Tuesday, July 29, 2008

The NYILFF and Me

A monster was born several months ago. It began when the mastermind of the NY International Latino Film Festival (NYILFF), Calixto Chinchilla, asked Jaime and Jerry to pen a script for the NYILFF promotional commercial. Me, being the duo's manager (oh, I didn't mention I do that too?) had them camp out at my house to break night writing the script. They call it "forcing creativity", I call it "getting their asses to write on purpose." Inevitably, it worked and the next day they had a script to present. There were giggles around the room as it was read aloud and we were all convinced it was a winning piece.

Over the next few weeks that followed, an audition for the commercial was held where both Jaime and Jerry were asked to try out, and having been the ones to create the thing, they landed spots easily. Mike was asked to audition as well and quickly made the cut. The final version, which combined both their script and some improv from the actors wrapped up in June and looked a little something like this:

New York International Latino Film Festival 2008

This is an unaired version of just Jaime and Mike's cuts re-edited by Lyn-don McCray:

New York International Latino Film Festival Promo Shoot

On the weekend of July 4th the commercial was released to AMC theaters around NYC. People who ventured to see Dark Knight were greeted by the witty catchphrases of my boys. Another catapult to stardom was the release of the commercial to Time Warner Cable channels. I started to receive feedback that the commercial was viewed on TBS, TNT and the Food Network. But, it was the week leading into the festival that brought the spot to air during the Today show. As I stood brushing my teeth, I overheard "It's about a girl from the Bronx" come from my TV and ran out (brush still in my mouth) to watch the commercial in its entirety. There's something incredibly gratifying about seeing the faces of your friends/clients on the tube and it not be an appearance on the local news.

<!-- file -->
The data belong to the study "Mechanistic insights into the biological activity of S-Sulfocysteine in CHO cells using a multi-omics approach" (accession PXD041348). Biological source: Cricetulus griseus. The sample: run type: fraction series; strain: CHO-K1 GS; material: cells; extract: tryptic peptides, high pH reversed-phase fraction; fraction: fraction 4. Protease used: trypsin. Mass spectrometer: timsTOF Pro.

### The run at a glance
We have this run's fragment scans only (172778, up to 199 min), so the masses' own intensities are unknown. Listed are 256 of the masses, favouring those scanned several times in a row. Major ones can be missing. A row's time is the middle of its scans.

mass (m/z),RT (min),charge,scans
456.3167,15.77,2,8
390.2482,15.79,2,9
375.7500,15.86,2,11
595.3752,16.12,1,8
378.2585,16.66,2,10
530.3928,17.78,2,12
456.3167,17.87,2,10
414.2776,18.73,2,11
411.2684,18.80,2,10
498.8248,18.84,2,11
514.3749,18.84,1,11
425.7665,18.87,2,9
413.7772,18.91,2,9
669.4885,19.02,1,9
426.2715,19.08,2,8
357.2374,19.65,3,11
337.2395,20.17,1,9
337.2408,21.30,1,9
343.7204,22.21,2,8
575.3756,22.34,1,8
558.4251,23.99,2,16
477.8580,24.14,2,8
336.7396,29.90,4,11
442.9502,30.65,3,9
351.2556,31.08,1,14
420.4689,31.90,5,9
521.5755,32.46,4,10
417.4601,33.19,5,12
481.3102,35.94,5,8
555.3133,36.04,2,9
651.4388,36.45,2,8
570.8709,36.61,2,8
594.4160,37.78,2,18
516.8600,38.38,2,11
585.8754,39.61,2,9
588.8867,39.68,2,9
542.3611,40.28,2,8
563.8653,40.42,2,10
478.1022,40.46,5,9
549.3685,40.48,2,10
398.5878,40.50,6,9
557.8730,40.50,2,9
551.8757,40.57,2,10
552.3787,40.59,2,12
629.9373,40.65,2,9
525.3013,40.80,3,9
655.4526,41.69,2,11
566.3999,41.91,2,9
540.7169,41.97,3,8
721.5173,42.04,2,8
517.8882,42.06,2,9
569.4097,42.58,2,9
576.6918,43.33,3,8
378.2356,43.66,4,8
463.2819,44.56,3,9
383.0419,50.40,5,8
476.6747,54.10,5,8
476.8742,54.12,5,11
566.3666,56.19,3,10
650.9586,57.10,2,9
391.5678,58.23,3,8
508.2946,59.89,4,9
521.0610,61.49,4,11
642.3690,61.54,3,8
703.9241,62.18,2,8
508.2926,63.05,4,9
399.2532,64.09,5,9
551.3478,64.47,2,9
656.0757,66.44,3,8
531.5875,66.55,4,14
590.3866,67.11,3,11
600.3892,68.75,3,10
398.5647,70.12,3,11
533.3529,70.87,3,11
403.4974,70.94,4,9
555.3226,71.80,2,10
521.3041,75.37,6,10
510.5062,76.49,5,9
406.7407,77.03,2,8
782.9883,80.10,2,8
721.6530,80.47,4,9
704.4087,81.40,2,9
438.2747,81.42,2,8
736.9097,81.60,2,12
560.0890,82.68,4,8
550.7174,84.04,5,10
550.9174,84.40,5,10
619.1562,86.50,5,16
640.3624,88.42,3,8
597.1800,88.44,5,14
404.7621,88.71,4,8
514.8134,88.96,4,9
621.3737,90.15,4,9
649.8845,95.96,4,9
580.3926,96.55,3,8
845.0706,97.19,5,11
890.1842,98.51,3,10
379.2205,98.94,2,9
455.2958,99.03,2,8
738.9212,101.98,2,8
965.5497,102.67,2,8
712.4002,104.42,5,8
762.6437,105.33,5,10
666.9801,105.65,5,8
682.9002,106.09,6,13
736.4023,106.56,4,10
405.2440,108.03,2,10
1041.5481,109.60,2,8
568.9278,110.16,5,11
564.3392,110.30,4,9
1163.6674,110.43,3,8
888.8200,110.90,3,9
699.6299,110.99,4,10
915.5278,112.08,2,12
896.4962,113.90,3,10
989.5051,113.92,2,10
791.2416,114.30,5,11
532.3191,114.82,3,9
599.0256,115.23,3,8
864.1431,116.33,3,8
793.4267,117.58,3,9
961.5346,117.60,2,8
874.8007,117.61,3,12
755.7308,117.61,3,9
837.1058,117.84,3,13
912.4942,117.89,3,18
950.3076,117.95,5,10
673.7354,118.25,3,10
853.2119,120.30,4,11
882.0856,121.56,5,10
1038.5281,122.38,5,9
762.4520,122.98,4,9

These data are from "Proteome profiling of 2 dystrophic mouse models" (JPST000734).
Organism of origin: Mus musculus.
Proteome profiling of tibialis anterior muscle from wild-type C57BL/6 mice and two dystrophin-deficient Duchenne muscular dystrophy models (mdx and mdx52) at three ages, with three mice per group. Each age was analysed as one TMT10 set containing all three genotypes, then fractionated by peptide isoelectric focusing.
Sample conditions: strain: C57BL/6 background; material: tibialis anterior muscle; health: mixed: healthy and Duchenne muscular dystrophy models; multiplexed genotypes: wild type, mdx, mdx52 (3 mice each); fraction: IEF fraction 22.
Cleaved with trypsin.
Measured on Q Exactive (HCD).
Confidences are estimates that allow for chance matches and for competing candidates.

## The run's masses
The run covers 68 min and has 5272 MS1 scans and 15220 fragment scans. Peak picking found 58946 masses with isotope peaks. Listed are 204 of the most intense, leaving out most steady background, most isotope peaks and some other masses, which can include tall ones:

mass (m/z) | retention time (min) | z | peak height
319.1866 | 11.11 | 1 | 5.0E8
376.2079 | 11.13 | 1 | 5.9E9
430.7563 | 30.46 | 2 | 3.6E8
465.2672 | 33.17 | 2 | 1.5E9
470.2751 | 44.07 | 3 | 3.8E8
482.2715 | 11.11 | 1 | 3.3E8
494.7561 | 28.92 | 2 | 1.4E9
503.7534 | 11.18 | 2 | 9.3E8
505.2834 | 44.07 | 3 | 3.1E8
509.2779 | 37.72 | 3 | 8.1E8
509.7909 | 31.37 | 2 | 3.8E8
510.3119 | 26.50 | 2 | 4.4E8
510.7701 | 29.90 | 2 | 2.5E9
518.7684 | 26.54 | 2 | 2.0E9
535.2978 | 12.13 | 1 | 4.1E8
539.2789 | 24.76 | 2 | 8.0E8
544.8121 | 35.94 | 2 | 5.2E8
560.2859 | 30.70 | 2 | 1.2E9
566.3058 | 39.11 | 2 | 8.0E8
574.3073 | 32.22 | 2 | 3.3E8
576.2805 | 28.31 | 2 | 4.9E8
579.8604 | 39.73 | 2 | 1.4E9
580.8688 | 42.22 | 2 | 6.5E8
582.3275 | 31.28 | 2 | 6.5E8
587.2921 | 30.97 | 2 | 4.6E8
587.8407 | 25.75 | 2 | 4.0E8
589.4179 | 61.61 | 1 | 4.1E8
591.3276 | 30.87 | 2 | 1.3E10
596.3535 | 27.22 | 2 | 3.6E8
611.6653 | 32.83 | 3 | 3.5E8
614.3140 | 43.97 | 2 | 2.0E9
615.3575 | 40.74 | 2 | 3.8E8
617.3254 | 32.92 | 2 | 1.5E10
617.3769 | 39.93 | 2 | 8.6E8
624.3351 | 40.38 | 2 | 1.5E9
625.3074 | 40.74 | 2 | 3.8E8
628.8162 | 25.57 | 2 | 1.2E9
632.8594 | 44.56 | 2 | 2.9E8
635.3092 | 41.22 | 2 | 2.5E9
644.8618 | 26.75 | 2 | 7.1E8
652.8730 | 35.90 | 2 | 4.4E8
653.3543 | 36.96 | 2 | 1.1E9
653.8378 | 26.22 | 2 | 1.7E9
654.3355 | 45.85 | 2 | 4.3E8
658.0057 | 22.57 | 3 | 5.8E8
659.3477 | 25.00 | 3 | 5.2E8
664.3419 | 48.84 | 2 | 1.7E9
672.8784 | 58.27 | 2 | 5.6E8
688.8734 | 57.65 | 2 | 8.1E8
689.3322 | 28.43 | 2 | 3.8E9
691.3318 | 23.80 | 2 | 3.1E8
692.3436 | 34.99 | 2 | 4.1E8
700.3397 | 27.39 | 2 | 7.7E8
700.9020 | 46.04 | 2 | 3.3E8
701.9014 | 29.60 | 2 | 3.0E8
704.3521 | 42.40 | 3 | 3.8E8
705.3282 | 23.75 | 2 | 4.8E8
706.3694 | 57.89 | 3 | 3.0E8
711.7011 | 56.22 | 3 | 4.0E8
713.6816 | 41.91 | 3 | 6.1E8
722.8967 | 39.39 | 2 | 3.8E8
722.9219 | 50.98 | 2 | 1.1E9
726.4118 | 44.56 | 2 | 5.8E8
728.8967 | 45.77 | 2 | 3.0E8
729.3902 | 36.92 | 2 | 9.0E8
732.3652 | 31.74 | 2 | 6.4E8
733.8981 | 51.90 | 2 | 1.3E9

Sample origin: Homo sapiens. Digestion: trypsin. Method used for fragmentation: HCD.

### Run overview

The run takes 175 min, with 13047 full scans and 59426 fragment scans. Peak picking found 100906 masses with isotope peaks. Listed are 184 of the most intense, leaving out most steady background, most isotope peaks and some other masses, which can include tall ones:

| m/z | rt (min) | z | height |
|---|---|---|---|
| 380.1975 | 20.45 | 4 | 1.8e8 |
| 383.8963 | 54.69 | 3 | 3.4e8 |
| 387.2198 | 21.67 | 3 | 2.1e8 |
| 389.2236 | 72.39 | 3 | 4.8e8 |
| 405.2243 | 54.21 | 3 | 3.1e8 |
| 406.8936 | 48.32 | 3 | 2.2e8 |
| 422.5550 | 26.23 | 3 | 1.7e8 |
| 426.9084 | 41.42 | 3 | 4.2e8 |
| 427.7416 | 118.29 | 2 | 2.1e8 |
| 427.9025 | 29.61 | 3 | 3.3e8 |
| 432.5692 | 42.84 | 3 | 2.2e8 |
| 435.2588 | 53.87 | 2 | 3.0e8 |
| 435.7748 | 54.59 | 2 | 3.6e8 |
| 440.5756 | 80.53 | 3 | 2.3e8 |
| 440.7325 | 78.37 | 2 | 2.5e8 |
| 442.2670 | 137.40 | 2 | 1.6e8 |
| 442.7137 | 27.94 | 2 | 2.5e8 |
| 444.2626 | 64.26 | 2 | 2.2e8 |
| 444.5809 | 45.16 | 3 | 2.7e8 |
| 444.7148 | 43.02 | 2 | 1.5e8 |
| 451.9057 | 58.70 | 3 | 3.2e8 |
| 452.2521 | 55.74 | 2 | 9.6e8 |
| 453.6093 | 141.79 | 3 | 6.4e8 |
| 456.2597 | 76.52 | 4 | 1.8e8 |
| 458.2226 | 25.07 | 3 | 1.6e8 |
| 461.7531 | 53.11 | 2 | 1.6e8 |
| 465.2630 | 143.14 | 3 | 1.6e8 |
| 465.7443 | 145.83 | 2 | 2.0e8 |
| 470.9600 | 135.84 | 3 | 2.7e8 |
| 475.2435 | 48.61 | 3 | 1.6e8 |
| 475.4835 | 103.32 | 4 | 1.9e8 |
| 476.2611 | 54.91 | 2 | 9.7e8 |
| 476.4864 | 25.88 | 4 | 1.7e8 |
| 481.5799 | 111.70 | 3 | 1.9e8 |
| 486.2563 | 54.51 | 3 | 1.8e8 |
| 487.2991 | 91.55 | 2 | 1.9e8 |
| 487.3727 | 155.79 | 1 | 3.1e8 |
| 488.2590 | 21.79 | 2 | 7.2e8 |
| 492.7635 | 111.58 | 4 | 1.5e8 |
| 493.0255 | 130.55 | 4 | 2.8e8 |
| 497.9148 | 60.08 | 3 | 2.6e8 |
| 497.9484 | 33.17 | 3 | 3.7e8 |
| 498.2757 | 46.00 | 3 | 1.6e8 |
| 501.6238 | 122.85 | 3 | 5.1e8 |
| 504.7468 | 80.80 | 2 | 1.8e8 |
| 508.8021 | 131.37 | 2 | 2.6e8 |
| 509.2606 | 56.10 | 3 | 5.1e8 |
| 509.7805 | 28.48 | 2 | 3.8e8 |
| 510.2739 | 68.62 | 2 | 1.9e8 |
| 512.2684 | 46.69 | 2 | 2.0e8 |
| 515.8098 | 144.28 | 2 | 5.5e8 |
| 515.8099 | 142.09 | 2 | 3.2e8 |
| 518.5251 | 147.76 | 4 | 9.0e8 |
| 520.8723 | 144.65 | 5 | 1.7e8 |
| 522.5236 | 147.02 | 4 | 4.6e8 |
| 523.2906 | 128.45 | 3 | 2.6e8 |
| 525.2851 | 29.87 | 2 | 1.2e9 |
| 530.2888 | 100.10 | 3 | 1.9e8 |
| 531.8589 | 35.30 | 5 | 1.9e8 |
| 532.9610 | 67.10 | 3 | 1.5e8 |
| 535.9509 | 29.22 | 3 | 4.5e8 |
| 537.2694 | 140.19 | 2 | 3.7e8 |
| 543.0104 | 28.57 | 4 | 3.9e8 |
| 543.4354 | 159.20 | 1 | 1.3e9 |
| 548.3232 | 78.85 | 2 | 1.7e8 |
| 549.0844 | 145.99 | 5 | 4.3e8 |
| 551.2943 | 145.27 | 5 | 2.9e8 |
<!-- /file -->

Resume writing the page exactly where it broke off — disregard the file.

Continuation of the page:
Before we knew it, the week of the festival had arrived. It all began with the opening night/red carpet for the premiere of "American Son". Jerry's face was plastered all over welcome signs and volunteer badges, while Jaime appeared on the badges of filmmakers. These still shots, taken during the commercial filming, were everywhere and semi-creepy after a while, but nonetheless they only demonstrated how closely associated the guys were with the festival. Jaime you forgot your badge? No worries! Just go stand next to a filmmaker and smile, they'll let you in.

The red carpet frenzy wasn't entirely new to me considering I've worked them as a runner in the past. What was different was seeing the likes of Daddy Yankee and P-Rod (Paul Rodriguez's son) walk down that fuzzy crimson walkway. The majority of the celebrities were Latino (shocker!), and although the title of the festival clearly indicates the films must in some way relate to Latinos, this was still new to me. Furthermore, seeing a young woman nearly pass out from extensive bouts of crying after passing by Daddy Yankee, made me do a double take. What world is this? Who cares! I love it.

Wednesday's premiere of the short film "Sandman's Box", was a proud display of the hard work created by my good friends and colleagues. Watching them all up on the big screen, or knowing they were behind the camera, was an exhilarating experience. Not to mention I forgot how mentally horrific the premise for the film was and nearly spent most of my time hiding my face behind my hands. It was a scary as hell masterpiece.

(Cast, director and producer of "Sandman's Box")

The next five nights consisted of juggling red carpet interviews, attending premieres and making new friends. By Sunday we were all burnt out and wrapped the week up with some laughs, some awards and some great memories. I could consider that I was pretty involved in the festival this time around, but something tells me they haven't seen the last of me ;-).

Monday, July 14, 2008

Godmothering 101

"Lauren, DO NOT LOSE IMANI!" was the advice my mother gave me the night before I left to Pennsylvania to pick up my 4 year old goddaughter. By the time I arrived in Allentown I was terrified of a possible abduction while on my watch. As Imani bounded out of her house, a ball of energy, I quickly strapped her into her booster chair before someone could run out and grab her. I was being ridiculous.

"Where's Jaime?" was the second thing that came out of Imani's mouth (the first had been "Titi Nina, do you want to see my sexy bathing suit?) I explained to her that Jaime had to work and that she'd see him next time which caused an instant pout on her part. I distracted her with music that made her shimmy in the backseat as I drove the ten miles to Dorney Park. My GPS guided me to the administrative office of the park instead of the main entrance. As I did loops, Imani made a point of telling me, "Titi, we've already been here." She's four and already a smartass... I love it.

After finding a parking spot, I lugged her and our bag of essentials to the park entrance. Once paying the entry fee I thought it would be best to have her give the bathroom a visit before heading to the wave pool. With incredible focus I watched Imani like a hawk watches a field mouse, scooped her up and rushed into the bathroom. Jumping in the first stall, we each did our business and all was well until I heard a man's voice.